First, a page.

The Well-Tempered Ear

September 15

Classical music: UW-Madison opera students are on display at a concert this Sunday afternoon along with guest professional and UW opera graduate Lindsay Metzger

By Jacob Stockinger The Ear has received the following announcement from UW Opera Props, the support organization for University Opera at the University of Wisconsin-Madison School of Music . We invite you to attend a benefit concert showcasing the University of Wisconsin-Madison opera program’s talented students, along with special guest artist, distinguished alumna and mezzo-soprano, Lindsay Metzger (below top) who will be accompanied by pianist Daniel Fung (below bottom). Please join us for a program of songs and arias, followed by a reception. Enjoy conversation with the singers, faculty and other musical friends, along with light refreshments including artisanal cheeses, fruit, wine, juices and chocolatier Gail Ambrosius’s delicious creations. The concert is this Sunday, Sept. 18, at 3 p.m. followed by light refreshments and conversation. Sorry, no word about the composers or works to be sung. The concert will take place in the Landmark Auditorium at the Frank Lloyd Wright-designed First Unitarian Society of Madison Meeting House, 900 University Bay Drive, Madison Admission is a contribution of $25 in advance ($30 at the door), and $10 for students. All proceeds go to UW Opera student scholarships. For more information, visit: https://www.facebook.com/events/1838139499750385 http://www.uwoperaprops.org/uw-opera-props-student-showcase-concert/ Lindsay Metzger (below) hails from Mundelein, Illinois. She spent two summers as an apprentice artist with Des Moines Metro Opera and was a studio artist in 2014-15 with Milwaukee’s Florentine Opera (Gannett in Donizetti’s L’elisir d’amore). Among her other recent portrayals have been Daphne/Marc-Antoine Charpentier’s La descente d’Orphée aux enfers (Chicago’s Haymarket Opera Company), Cherubino in Mozart’s Le nozze di Figaro (La Musica Lirica in Novafeltria, Italy), Nella in Puccini’s Gianni Schicchi (DuPage Opera Theatre ), the title role in Handel’s Ariodante, Béatrice in Berlioz’ Béatrice et Bénédict, and Beppe in Mascagni’s L’amico Fritz (all at the University of Wisconsin-Madison). With Lyric Unlimited’s community-engagement program “Opera in the Neighborhoods,” Metzger was heard in the title role in Rossini’s La Cenerentola. A soloist featured frequently in numerous Chicago-area venues, Metzger debuted with the Grant Park Symphony singing the soprano solo in Gabriel Fauré’s Requiem. She was awarded the Paul Collins Fellowship from University of Wisconsin-Madison, the Virginia Cooper Meier Award from the Musicians’ Club of Women, and an Encouragement Award from the Metropolitan Opera National Council District Auditions. Metzger is an alumna of the University of Wisconsin-Madison and DePaul University . Last season at Lyric she was featured in Mozart’s Le nozze di Figaro (debut) and Richard Strauss’ Der Rosenkavalier. In the 2016-17 season the mezzo-soprano will perform in Massenet’s Don Quichotte and Bizet’s Carmen. Tagged: accompany , aria , Arts , Berlioz , Bizet , Carmen , cheese , Chicago , chocolate , Classical music , Daniel Fung , DePaul University , Der Rosenkavalier , Des Moines , Donizetti , Early music , faculty , Faure , First Unitarian Society of Madison , Florentine Opera , Frank Lloyd Wright , fruit , Gail Ambrosius , George Frideric Handel , Grant Park , Haymarket Opera , Jacob Stockinger , juice , Lindsay Metzger , Lyric Opera of Chicago , Marc-Antoine Charpentier , Marriage of Figaro , Mascagni , Massenet , Met , Metropolitan Opera , Milwaukee , Mozart , Music , opera , Opera Props , Piano , Puccini , Requiem , Richard Strauss , singer , song , United States , University of Wisconsin-Madison School of Music , University of Wisconsin–Madison , University Opera , vocal music , Wine , Wisconsin , Wolfgang Amadeus Mozart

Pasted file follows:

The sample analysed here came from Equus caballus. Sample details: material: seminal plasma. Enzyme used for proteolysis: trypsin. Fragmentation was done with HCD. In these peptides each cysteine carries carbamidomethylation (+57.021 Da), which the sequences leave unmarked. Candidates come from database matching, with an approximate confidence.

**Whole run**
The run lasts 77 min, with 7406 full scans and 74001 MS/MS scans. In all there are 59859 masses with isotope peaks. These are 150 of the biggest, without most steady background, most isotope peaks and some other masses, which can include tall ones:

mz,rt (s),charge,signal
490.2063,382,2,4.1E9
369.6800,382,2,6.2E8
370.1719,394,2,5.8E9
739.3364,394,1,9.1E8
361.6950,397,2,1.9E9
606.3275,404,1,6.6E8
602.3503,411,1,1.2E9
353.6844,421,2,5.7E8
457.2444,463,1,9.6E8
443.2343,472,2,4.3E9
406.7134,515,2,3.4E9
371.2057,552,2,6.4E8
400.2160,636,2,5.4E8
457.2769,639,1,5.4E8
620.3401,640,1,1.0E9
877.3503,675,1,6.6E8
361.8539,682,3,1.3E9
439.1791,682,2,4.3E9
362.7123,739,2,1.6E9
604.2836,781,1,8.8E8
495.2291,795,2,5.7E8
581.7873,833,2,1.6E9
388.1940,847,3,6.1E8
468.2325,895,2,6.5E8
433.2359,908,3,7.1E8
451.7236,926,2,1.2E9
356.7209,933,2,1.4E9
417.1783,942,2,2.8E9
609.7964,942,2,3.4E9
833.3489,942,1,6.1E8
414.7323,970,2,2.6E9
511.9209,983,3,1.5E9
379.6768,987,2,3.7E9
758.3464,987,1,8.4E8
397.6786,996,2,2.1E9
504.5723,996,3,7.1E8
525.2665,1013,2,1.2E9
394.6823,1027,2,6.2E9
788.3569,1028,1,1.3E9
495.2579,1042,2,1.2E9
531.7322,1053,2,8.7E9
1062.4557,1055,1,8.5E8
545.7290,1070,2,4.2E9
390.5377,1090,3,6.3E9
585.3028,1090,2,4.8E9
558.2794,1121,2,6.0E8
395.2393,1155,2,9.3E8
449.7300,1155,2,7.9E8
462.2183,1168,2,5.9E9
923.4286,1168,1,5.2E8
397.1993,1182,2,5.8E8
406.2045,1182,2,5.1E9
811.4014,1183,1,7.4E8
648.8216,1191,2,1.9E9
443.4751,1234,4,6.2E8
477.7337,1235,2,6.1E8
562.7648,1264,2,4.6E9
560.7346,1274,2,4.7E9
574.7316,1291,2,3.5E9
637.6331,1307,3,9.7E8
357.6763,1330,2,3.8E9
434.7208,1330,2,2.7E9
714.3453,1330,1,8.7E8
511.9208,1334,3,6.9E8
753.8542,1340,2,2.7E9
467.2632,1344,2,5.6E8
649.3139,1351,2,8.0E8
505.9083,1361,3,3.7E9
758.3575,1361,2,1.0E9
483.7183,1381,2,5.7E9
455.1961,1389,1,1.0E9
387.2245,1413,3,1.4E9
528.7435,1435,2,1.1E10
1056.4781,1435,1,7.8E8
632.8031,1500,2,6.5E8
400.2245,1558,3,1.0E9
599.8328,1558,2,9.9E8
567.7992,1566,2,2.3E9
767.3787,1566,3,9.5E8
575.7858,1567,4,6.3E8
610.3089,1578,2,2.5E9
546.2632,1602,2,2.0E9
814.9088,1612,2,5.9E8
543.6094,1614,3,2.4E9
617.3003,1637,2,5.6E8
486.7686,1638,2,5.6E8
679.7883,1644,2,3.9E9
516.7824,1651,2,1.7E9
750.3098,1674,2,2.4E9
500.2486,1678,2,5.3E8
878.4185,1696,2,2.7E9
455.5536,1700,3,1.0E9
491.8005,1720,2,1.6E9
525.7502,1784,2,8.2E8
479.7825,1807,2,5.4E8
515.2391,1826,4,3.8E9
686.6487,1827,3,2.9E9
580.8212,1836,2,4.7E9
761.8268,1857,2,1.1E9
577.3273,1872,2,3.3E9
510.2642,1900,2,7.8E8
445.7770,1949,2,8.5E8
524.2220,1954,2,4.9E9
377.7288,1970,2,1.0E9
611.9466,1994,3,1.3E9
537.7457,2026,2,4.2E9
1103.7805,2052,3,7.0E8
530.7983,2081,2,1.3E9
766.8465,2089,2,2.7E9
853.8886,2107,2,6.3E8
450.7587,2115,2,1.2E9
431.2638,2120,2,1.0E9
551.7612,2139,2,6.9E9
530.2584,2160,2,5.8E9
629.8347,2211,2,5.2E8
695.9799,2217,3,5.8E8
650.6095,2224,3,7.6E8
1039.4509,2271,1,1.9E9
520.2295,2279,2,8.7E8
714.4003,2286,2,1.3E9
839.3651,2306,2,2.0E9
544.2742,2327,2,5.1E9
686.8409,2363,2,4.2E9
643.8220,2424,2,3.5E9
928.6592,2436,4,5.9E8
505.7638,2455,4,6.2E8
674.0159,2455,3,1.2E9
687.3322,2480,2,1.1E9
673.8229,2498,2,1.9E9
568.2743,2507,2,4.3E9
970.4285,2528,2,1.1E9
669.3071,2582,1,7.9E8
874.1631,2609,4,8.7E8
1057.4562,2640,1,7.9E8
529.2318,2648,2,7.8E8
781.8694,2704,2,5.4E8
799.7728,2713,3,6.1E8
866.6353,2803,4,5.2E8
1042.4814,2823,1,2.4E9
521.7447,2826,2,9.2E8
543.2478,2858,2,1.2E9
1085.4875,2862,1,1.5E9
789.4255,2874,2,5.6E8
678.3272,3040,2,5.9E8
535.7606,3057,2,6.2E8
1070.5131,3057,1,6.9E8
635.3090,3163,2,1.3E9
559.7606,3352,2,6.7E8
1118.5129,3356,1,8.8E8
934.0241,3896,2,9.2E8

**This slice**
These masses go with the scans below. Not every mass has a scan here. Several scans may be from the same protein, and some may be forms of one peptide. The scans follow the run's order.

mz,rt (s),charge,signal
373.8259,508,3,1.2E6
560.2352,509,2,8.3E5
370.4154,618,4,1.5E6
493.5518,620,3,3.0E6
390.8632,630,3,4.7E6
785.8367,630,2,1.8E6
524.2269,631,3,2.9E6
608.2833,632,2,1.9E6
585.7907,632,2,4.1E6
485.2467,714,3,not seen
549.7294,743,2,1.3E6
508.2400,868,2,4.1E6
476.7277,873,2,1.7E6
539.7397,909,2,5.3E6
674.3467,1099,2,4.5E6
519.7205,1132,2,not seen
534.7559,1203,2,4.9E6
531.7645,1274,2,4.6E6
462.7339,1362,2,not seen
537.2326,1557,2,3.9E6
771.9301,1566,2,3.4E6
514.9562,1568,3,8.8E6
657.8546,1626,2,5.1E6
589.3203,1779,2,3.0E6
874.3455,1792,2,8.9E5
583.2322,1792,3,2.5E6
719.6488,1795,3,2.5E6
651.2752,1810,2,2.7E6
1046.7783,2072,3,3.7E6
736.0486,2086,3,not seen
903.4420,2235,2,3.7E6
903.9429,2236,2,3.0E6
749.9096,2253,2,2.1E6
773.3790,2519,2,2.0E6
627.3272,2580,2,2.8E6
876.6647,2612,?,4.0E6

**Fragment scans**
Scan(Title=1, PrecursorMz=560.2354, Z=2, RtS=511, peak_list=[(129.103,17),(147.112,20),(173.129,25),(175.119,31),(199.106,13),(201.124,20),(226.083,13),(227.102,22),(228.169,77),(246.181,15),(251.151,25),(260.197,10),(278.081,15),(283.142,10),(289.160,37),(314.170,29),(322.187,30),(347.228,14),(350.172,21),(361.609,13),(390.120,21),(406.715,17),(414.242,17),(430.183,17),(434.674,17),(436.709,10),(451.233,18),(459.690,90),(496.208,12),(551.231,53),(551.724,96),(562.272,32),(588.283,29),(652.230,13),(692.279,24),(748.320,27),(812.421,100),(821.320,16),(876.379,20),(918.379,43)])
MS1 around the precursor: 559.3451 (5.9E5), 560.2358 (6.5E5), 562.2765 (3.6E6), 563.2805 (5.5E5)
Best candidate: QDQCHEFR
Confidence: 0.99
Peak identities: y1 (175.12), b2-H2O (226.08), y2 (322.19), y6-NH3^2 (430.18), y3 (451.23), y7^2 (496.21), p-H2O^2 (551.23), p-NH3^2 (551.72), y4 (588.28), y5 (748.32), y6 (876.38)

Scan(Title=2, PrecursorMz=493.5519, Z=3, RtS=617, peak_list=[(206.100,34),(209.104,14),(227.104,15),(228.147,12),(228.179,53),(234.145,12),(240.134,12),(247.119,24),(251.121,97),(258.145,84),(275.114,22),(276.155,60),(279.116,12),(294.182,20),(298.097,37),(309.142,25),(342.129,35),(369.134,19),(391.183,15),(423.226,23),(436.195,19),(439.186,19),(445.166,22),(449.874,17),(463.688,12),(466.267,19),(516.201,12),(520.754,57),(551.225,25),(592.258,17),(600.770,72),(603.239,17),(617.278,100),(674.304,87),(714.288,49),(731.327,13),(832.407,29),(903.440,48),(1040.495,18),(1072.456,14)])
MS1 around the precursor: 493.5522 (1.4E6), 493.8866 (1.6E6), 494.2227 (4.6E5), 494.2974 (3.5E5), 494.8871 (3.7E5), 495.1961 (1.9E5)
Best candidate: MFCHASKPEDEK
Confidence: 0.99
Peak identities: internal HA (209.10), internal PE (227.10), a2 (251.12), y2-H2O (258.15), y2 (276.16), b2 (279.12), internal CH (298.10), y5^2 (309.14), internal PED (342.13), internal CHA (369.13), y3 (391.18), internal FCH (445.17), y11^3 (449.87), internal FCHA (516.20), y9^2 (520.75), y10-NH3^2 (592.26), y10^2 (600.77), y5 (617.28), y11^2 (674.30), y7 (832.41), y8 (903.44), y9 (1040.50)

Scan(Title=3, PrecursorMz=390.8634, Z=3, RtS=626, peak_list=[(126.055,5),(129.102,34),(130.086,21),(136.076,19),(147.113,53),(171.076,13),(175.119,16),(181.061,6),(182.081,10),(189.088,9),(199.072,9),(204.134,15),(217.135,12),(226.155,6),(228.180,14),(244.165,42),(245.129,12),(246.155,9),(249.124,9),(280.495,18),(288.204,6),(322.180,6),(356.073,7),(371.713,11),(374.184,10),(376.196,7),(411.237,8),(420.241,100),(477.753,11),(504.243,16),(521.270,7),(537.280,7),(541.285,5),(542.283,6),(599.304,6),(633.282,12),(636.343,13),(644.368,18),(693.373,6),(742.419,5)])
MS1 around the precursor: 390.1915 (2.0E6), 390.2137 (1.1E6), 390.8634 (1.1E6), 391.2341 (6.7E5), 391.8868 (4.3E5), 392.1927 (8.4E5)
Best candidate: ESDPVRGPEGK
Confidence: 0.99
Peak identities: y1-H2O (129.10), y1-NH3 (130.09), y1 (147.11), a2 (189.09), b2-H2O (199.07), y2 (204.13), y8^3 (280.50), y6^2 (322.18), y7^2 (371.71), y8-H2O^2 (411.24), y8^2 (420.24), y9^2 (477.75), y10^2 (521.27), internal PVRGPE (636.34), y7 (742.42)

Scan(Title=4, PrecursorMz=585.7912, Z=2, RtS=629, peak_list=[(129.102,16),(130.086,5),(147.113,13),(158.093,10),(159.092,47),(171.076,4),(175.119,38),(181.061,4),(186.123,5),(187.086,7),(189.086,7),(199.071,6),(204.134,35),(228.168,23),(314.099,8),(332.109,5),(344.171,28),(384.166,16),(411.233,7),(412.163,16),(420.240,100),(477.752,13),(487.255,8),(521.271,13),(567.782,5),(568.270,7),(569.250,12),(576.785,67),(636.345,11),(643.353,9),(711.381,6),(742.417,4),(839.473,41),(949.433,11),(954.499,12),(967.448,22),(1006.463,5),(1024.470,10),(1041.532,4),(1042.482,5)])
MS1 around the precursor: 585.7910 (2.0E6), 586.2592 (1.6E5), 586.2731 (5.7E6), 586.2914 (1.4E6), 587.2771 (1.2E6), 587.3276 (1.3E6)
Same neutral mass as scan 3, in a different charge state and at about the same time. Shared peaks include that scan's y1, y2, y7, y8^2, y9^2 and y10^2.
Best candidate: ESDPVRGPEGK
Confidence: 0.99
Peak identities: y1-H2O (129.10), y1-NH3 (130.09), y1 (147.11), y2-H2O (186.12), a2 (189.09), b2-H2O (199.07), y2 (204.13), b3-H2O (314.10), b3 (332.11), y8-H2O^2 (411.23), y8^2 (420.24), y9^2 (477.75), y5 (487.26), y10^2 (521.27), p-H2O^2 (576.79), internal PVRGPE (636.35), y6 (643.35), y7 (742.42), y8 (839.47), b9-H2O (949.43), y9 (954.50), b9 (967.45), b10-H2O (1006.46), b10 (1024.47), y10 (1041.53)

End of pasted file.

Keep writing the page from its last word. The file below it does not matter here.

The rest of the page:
Richard Strauss
(1864 – 1949)

Richard Strauss (11 June 1864 – 8 September 1949) was a leading German composer of the late Romantic and early modern eras. He is known for his operas, which include Der Rosenkavalier and Salome; his Lieder, especially his Four Last Songs; and his tone poems and orchestral works, such as Death and Transfiguration, Till Eulenspiegel's Merry Pranks, Also sprach Zarathustra, An Alpine Symphony, and Metamorphosen. Strauss was also a prominent conductor throughout Germany and Austria. Strauss, along with Gustav Mahler, represents the late flowering of German Romanticism after Richard Wagner, in which pioneering subtleties of orchestration are combined with an advanced harmonic style.